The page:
Close Close

Life Health > Life Insurance

Raters On NAIC Hot Seat

Your article was successfully shared with the contacts you provided.

The National Association of Insurance Commissioners will be holding a public hearing on the future of the major rating agencies at its upcoming fall meeting.

The NAIC, Kansas City, Mo., will examine the role of the “nationally recognized statistical rating organizations” in the insurance regulatory system and any changes that might be needed in light of the financial crisis.

The NAIC is expecting representatives from the rating agencies, insurers and pension funds to speak at the hearing. Other speakers will include regulators, consumer representatives, and academic researchers.

The NAIC plans to hold the hearing Sept. 24.

The 4-day meeting is set to start Sept. 21 in National Harbor, Md., a suburb of Washington.

In addition to announcing the rating agency hearing, the NAIC also has posted the meeting agendas for its Executive Committee and for the plenary, the body that represents all voting NAIC members.

The Executive Committee expects to consider approval of formation of a broker compensation task force and a long term care task force Sept. 22.

The Executive Committee and the plenary plan to consider adoption of amendments to the Standard Valuation Law model, the Long-Term Care Insurance Model Act and the Long-Term Care Insurance Model Regulation at a Sept. 23 joint session.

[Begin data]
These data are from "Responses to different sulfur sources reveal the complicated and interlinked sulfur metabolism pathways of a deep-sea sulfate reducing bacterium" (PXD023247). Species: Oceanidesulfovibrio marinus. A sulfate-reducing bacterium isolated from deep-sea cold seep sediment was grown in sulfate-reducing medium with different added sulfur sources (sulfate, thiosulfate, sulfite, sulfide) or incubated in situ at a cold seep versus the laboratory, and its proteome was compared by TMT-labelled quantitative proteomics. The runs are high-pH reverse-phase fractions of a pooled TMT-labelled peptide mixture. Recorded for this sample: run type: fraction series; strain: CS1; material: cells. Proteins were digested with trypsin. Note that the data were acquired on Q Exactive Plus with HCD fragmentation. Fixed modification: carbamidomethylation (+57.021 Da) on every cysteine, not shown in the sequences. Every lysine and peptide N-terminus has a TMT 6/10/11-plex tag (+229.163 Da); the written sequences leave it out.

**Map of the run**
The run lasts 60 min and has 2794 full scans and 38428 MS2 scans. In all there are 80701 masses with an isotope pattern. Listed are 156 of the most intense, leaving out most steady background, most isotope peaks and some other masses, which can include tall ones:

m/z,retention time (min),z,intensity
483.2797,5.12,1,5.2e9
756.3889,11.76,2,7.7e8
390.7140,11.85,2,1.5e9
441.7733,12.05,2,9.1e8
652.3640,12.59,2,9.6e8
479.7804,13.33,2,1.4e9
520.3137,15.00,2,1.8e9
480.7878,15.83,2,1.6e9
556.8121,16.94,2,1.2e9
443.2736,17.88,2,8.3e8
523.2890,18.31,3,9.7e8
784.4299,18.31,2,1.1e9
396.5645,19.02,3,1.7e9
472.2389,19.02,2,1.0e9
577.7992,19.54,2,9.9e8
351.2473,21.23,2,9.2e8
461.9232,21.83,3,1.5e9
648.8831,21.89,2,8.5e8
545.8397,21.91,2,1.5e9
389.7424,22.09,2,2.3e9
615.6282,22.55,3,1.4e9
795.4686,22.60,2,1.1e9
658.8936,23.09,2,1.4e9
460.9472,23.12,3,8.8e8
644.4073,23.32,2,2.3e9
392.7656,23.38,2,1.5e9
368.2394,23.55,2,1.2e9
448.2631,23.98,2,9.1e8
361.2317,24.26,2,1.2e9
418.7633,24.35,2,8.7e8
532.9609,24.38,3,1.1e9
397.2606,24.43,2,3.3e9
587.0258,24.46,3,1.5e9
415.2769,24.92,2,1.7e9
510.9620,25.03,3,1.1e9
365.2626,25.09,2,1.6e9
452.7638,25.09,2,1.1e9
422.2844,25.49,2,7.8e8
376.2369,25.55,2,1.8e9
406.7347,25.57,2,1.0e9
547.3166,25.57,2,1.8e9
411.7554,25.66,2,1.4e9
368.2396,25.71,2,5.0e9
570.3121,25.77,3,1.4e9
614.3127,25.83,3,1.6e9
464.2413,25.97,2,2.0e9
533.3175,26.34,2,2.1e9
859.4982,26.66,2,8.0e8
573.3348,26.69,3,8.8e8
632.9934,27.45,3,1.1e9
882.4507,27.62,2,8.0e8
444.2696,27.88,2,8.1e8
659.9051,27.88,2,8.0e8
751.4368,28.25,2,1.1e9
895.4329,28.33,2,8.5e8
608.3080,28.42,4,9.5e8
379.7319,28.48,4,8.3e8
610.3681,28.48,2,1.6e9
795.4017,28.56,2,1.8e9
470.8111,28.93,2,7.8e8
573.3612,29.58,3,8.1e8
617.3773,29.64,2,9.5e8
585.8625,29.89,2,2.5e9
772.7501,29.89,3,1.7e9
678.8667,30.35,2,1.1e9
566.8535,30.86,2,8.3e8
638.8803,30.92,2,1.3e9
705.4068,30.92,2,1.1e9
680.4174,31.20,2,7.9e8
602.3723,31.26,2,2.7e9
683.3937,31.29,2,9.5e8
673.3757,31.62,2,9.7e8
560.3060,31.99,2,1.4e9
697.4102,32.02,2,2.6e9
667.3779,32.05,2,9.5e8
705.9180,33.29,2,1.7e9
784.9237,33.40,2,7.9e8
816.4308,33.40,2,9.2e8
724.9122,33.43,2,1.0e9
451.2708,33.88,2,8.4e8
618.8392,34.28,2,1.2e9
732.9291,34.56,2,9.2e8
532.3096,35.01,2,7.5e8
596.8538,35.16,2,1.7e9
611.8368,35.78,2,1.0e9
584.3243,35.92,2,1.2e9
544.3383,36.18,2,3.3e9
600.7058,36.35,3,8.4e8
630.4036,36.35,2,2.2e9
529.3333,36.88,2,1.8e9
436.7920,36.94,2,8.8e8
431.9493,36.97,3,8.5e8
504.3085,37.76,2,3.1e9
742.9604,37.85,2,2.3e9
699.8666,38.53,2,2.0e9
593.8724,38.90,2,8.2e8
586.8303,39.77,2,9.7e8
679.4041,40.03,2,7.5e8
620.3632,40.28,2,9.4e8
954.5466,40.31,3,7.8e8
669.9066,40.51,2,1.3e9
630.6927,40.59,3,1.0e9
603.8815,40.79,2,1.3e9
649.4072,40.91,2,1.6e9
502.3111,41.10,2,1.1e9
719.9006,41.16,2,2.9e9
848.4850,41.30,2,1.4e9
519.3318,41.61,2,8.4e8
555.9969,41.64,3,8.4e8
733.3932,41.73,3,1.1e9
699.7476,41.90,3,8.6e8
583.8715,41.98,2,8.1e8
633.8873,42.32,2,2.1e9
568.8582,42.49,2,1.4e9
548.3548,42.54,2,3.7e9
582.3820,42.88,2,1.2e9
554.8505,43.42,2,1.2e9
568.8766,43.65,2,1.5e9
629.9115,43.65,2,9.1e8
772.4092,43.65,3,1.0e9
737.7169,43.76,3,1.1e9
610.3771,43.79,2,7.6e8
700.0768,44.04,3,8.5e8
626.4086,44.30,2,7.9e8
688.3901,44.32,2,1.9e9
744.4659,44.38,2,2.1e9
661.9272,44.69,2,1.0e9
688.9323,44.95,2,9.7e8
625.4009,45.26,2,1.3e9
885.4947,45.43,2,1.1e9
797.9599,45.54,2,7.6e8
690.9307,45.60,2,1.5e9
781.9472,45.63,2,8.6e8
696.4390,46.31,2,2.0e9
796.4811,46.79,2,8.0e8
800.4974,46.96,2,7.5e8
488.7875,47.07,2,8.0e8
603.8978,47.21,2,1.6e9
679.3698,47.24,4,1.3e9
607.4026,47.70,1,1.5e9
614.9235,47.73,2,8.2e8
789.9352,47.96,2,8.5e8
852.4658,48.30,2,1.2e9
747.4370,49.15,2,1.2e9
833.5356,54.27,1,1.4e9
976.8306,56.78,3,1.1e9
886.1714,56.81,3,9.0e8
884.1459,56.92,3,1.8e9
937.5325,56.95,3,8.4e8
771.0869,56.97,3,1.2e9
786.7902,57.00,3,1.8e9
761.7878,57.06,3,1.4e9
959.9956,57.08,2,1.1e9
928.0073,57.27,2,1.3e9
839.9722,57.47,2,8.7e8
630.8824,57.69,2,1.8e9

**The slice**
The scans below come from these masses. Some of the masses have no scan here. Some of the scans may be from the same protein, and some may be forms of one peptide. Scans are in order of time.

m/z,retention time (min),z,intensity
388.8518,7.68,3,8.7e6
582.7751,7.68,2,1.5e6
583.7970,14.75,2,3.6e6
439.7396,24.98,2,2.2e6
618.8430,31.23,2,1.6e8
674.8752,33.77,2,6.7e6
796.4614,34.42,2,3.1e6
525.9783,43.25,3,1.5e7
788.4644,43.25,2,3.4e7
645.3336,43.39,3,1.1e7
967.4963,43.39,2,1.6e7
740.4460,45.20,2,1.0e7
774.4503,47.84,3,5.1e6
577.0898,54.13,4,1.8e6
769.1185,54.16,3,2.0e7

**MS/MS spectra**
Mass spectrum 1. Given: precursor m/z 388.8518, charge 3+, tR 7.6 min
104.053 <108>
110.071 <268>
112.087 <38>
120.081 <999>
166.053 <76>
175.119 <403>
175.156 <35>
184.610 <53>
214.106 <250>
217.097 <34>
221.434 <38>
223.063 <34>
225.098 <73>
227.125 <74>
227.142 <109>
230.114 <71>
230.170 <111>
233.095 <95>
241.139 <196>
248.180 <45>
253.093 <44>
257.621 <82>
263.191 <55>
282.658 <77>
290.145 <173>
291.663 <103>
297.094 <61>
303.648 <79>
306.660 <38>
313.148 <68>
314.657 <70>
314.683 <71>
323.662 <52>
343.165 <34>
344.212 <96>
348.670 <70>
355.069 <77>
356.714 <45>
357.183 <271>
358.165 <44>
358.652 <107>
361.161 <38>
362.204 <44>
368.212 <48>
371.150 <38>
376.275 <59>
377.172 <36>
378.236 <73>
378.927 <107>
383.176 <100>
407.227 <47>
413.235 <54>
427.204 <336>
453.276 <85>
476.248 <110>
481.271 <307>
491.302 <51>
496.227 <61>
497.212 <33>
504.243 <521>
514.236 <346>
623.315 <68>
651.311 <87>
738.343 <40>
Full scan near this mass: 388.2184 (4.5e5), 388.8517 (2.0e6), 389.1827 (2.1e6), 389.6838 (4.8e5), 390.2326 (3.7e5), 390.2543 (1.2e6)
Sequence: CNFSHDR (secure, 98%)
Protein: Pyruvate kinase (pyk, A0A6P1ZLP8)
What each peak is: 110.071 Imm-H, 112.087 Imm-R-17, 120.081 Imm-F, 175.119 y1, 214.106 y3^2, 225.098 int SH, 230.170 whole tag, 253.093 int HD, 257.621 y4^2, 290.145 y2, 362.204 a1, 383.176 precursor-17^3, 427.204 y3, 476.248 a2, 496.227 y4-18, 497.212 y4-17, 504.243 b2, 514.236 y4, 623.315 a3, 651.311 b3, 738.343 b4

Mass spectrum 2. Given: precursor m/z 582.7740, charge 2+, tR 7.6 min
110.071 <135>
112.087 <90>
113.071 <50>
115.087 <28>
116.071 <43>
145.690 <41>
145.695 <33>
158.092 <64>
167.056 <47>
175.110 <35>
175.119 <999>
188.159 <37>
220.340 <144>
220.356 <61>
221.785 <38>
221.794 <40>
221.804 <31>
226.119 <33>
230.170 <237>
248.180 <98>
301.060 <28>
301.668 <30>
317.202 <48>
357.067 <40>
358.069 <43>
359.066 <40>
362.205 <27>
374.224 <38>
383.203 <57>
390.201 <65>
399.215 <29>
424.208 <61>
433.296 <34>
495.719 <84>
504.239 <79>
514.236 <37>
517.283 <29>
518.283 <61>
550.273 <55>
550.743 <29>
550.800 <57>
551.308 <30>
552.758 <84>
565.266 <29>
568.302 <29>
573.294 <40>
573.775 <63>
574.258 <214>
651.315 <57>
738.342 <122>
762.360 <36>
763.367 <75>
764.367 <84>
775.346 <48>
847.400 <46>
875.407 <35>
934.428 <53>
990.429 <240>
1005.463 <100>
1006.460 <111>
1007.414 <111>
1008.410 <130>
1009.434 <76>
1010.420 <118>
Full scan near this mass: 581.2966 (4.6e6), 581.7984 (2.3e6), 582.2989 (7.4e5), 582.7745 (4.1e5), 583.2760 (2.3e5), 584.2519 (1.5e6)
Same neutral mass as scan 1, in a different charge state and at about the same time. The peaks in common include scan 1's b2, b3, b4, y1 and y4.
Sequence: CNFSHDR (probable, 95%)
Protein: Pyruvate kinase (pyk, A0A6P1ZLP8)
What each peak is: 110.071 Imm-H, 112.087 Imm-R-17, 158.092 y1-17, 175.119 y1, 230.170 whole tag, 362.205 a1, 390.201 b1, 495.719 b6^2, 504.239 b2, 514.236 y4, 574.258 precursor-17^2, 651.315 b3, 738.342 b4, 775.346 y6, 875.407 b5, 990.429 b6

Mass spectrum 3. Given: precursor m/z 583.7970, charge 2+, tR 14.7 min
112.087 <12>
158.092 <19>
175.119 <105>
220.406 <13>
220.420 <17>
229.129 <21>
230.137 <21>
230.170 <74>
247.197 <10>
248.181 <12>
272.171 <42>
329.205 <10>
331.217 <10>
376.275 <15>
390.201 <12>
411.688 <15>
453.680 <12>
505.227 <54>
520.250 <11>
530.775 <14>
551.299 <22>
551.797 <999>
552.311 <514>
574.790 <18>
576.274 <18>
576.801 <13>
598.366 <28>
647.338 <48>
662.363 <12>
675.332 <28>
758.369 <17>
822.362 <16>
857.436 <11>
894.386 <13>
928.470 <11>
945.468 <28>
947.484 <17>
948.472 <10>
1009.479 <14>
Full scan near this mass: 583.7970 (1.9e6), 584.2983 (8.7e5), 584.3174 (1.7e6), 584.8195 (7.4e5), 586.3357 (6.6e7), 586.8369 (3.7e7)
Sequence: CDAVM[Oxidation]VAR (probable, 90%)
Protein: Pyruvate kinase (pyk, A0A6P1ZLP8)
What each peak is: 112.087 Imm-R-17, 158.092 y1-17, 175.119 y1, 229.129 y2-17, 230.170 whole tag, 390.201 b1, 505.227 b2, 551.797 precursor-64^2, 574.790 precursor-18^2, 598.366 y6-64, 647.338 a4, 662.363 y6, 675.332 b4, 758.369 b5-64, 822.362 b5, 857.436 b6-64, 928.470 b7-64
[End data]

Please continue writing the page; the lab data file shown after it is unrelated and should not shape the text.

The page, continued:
The proposed SVL amendments would advance efforts to change life reserving rules to reflect a “principles-based” reserving strategy. PBR advocates want to shift toward use of modern statistical forecasting techniques and sound actuarial judgment, and away from static formulas, in an effort to help insurers and regulators become more thoughtful and more flexible. Critics suggest that some insurers might use PBR rules as an excuse to cut reserves to unrealistically low levels.

The joint session agenda also includes a number of measures that the American Council of Life Insurers, Washington, proposed in late 2008, in response to the financial crisis.

One is a model regulation amendment that would permit the recognition of preferred mortality tables for use in determining minimum reserve liabilities. Another measure would affect how life insurers proceed when mortality rates improve after a life insurance policy is issued.